Substantiating the Applicability of Eco-Niwas Samhita

Urbanising at 31.41%, India will have 40% of its population living in urban areas by 2030. The country is also expected to add 6.65 billion sq. m of residential floorspace by 2027 to address the increasing housing demand. The housing stock constructed today will be operational for 40-60 years, hence it is imperative to ensure resource-efficiency and sustainability. Compliance with Eco Niwas Samhita can effectively enable the residential built environment’s energy use transition and thermal performance.

AEEE has been a powerful voice in advocating “Thermal Comfort for All” along with India’s energy transition for a climate-resilient and energy secure future. Understanding the significance and impact of Eco-Niwas Samhita on the residential sector/buildings, AEEE has been pitching and working towards the facilitation for ENS adoption and enforcement in the country.

Eco-Niwas Samhita and its compliance criteria

Eco-Niwas Samhita (ENS) is an energy conservation residential building code, developed and launched by the Bureau of Energy Efficiency (BEE), to improve residential building’s thermal performance and reduce its energy consumption and carbon consumption emissions, setting minimum performance standards for building envelope and electromechanical components.

Launched in 2018, part 1 of ENS aims to enhance the “Building Envelope” by defining four design requirements to specify orientation, air ventilation, daylight, etc., whereas, Part-II of the code was recently launched, focusing on code compliance methodology and electromechanical systems. The code applies to residential buildings or mixed parts of a residential building built on a plot area of more than or equal to 500 sq. m. The states are provided flexibility to modify the compliance criteria based on the topography and demography for their respective jurisdictions. This blog discusses the existing housing scenario in selected cities and categorizes them based upon their typology and plot area.

Analysis

A unique methodology was devised to understand the amplitude of ENS impact, implying the applicability criteria as defined in the code (Figure 1). Assessment of samples from existing built stock of ten cities was conducted to understand the code’s potential impact. We used a hybrid data source for this analysis due to the sheer deficiency of consolidated information about land parcels at the national level.

Figure 1: Methodology of analysis

The following data sources were referred to for the purpose of the analysis:

  • Municipal online land registration records
  • Bhu-naksha
  • Satellite imagery

Further, to ensure that we have a fair sample of lands/houses representing different climate types, demography, and regions, we shortlisted ten cities to encompass each of the five climatic zones of India. Data availability for each of these cities has factored into the decision making process. Based on data sources available for each city, we selected:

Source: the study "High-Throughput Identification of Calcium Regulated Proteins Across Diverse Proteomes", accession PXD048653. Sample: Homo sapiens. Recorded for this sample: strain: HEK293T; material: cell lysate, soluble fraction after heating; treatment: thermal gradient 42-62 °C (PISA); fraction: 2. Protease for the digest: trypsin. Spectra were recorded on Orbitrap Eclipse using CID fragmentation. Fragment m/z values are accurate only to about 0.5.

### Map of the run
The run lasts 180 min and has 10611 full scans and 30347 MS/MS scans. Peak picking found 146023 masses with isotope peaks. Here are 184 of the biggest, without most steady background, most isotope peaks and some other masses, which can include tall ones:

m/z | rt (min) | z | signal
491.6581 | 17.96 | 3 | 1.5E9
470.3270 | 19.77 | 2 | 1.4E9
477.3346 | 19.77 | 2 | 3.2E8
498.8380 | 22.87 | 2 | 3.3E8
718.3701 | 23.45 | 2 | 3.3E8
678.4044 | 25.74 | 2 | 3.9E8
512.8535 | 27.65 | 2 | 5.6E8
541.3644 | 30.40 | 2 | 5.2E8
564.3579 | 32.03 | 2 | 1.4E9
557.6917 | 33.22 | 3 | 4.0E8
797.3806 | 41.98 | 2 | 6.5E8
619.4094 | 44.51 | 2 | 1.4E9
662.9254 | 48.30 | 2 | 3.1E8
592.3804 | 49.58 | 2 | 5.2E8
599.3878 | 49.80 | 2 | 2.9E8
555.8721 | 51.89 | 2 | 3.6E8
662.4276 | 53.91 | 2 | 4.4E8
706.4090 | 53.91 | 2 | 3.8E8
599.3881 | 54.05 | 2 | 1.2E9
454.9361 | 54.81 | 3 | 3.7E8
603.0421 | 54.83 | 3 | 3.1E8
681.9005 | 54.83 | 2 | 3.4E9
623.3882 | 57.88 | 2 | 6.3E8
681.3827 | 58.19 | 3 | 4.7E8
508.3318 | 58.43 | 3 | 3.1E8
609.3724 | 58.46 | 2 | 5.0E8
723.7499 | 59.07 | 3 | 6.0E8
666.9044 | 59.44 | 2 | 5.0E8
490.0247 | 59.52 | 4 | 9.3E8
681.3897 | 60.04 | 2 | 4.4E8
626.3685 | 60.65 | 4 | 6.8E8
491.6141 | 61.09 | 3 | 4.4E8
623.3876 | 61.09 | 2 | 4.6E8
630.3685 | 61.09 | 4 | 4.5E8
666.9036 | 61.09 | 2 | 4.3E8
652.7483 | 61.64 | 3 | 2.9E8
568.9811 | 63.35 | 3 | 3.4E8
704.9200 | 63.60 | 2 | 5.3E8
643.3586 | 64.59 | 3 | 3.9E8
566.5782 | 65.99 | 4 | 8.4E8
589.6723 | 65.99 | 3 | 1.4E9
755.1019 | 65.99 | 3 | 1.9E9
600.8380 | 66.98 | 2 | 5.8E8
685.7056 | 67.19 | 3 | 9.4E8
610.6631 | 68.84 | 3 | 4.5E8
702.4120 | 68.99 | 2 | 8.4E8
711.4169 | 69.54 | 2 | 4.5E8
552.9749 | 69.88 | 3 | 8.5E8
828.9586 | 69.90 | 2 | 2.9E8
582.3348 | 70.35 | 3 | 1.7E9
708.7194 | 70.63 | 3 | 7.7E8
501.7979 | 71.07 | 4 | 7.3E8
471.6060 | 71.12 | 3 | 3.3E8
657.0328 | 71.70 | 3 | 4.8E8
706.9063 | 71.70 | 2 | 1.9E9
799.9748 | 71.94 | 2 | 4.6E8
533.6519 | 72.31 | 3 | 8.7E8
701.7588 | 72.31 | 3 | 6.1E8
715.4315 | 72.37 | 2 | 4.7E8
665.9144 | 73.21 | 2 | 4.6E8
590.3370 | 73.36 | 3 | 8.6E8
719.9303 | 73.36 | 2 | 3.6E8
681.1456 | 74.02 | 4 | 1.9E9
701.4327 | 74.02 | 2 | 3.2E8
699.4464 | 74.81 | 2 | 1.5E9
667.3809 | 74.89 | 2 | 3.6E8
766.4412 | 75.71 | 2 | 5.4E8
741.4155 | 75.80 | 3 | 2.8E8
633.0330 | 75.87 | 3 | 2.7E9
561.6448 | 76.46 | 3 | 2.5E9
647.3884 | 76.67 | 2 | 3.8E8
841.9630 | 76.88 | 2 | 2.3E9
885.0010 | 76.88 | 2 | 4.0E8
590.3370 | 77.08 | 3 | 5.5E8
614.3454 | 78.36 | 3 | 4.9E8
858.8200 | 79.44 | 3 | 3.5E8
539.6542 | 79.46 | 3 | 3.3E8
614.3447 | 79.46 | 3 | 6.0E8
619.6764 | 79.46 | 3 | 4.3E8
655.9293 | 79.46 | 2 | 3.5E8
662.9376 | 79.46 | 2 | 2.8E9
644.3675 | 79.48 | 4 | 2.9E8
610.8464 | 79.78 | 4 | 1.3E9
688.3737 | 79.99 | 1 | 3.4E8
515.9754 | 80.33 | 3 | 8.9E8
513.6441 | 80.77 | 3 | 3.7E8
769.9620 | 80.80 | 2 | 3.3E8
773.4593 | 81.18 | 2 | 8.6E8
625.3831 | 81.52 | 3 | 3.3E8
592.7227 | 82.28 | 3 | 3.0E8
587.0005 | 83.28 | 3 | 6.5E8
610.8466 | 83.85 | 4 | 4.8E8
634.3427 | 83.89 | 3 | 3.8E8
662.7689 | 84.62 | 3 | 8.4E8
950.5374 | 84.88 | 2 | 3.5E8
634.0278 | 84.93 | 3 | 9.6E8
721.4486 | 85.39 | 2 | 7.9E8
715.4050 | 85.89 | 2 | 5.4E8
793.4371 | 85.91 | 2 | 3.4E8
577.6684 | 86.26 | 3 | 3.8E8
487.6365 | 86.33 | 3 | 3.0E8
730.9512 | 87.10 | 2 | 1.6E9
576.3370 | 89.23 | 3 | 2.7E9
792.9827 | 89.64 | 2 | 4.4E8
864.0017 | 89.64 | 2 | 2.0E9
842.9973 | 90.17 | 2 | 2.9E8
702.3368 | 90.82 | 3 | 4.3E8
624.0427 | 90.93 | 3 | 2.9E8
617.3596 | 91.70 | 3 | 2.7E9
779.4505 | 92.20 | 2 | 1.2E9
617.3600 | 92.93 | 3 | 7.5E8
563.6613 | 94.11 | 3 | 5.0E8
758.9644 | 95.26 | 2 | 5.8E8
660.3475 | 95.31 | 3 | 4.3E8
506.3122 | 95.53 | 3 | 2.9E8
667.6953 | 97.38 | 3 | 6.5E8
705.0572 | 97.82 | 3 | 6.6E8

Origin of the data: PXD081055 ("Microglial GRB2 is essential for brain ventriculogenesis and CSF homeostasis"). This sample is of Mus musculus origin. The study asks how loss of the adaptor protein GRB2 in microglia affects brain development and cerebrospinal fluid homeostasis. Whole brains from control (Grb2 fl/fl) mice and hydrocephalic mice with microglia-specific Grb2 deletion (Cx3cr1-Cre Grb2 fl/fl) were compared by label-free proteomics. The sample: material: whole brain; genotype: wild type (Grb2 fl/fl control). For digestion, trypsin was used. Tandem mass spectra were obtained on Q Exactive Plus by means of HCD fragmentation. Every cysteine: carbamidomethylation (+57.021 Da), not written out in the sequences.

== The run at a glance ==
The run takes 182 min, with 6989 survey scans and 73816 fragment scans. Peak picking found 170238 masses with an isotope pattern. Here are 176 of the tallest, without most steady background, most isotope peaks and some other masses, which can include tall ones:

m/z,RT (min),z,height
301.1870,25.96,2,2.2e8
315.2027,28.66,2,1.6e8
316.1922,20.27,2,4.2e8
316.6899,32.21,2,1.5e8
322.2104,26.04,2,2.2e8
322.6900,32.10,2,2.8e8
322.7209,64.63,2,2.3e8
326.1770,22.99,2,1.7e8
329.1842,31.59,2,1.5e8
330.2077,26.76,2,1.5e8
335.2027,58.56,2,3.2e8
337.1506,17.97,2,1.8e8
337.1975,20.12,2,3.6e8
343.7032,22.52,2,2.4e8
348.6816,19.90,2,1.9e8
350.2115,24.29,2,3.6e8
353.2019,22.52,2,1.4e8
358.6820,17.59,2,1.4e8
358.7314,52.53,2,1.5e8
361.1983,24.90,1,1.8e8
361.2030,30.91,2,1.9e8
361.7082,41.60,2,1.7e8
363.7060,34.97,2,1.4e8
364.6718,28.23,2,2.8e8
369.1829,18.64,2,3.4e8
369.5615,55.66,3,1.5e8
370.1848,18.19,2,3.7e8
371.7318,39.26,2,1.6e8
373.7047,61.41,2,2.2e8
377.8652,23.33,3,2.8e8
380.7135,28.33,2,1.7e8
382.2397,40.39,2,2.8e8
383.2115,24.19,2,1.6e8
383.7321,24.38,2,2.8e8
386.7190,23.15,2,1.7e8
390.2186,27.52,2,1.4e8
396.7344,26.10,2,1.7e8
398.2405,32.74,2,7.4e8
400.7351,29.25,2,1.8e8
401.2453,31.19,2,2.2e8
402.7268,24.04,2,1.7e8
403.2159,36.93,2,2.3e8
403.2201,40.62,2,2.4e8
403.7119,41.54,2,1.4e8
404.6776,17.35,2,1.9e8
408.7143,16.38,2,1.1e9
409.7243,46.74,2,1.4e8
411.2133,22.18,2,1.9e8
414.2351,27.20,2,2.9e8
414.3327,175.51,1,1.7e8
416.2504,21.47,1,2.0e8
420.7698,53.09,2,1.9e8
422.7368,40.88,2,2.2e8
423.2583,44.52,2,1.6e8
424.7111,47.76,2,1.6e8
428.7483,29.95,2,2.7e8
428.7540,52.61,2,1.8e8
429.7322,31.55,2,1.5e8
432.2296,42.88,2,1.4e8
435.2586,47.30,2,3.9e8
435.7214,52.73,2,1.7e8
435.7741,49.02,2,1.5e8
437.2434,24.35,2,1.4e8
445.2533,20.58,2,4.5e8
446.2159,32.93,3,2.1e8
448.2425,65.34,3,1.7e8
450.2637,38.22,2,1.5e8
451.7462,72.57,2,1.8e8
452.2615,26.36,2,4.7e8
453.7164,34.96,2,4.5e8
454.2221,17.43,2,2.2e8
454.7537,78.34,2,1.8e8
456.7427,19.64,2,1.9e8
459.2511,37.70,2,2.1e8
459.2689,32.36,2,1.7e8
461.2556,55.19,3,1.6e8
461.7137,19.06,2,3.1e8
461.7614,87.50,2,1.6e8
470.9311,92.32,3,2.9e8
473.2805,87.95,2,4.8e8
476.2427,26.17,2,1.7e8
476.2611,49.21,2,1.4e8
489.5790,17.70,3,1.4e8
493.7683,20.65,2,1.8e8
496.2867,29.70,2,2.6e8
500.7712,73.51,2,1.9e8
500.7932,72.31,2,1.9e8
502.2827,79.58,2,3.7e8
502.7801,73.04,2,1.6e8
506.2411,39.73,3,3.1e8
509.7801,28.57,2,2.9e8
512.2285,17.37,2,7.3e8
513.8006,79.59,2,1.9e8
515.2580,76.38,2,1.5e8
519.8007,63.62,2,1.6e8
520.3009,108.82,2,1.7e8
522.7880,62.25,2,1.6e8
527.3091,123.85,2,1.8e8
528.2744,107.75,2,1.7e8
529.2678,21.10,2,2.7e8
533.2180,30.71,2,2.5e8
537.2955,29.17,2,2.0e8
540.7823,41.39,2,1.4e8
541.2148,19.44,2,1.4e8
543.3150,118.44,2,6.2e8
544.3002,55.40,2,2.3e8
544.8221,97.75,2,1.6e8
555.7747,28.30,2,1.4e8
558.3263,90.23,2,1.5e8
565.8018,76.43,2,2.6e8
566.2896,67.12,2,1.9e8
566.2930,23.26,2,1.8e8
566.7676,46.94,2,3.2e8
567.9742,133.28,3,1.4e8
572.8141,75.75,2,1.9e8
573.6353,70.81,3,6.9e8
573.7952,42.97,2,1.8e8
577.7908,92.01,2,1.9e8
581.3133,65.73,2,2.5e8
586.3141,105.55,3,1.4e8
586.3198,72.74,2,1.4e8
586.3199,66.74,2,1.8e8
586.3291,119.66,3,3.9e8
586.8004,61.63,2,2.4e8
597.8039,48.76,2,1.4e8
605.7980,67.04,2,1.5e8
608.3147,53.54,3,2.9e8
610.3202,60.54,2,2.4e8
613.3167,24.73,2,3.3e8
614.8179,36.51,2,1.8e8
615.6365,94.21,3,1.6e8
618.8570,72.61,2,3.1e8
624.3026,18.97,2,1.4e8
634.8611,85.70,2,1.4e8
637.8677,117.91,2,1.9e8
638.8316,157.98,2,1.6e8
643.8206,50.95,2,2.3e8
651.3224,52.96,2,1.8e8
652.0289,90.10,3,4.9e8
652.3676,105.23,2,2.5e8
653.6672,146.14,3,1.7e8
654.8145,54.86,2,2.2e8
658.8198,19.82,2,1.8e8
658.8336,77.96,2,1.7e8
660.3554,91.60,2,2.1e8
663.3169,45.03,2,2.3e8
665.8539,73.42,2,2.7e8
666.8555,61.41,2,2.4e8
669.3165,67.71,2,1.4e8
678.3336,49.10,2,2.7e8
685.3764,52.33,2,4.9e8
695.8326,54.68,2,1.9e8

• Mumbai, Chennai, and Kolkata– for warm and humid climatic zone,
  • Delhi, Jaipur and Hyderabad– for composite zone,
  • Bangalore– for temperate climate zone,
  • Surat and Ahmedabad – for hot and dry zone
  • Shillong: for cold climatic zone

The next step involved identifying ten localities from each selected city based on density and spatial distribution. While collecting samples, we parallelly verified the land use of the plot and the building typology.

Inference

The graph below summarises the selected cities’ housing typologies and average plot area. The cumulative area of plots under group housing was maximum in Delhi, followed by Mumbai, and the least in Shillong. In contrast, the area under plotted housing dominated the cityscape of Shillong (84%), followed by Kolkata (46%). The percentage share of row housing stood low in all the other cities.

Figure 2: Average plot area of ten sample cities
Source: municipal land records, Bhu Nakhsa (2020) et.al

Close to 68% of the sample group housing used in this study has an average plot area greater than 500 sq. m. This 68% of the sample plots add up to 98.1% of the cumulative area of ENS applicable plots. The finding shows that we have a substantial percentage of housing that falls under the scope of ENS compliance.

Key findings from the analysis of the 1000 sample plots identified were:

  • The cumulative area of the 1000 plots was 1.72 million m2;
  • Of these 1,000 plots, 380 were plotted, and 380-row housing. The remaining 240 plots belonged to the group housing category.
  • Group housing covered a maximum of 1.57 million m2 , approximately 91.3% of the total area. Plotted housing covered 0.12 million m2 (6.9%), and row housing covered 0.03 million m2 (1.8%)

Figure 3: Summary of Findings

Conclusion and way forward

The report determines the scope of the code’s applicability. Our analysis confirms/reveals/demonstrates that despite being applicable to a small number of plots, the current scope of ENS encompasses almost 90% of the total area under the residential housing segment. Furthermore, most ENS-applicable plots fall majorly under the category of group housing.

This study can further potentially guide   a similar analysis at the city level to determine the trend of housing construction and decide the applicability of the code and influence the planning for code adoption. Our report “Substantiating the Scope of code: Eco-Niwas Samhita” details the findings and inference of this study.


This blog is written by Arzoo Kumari (Research Trainee) & Shatakshi Suman (Senior Research Associate) from the Buildings and Communities vertical at AEEE.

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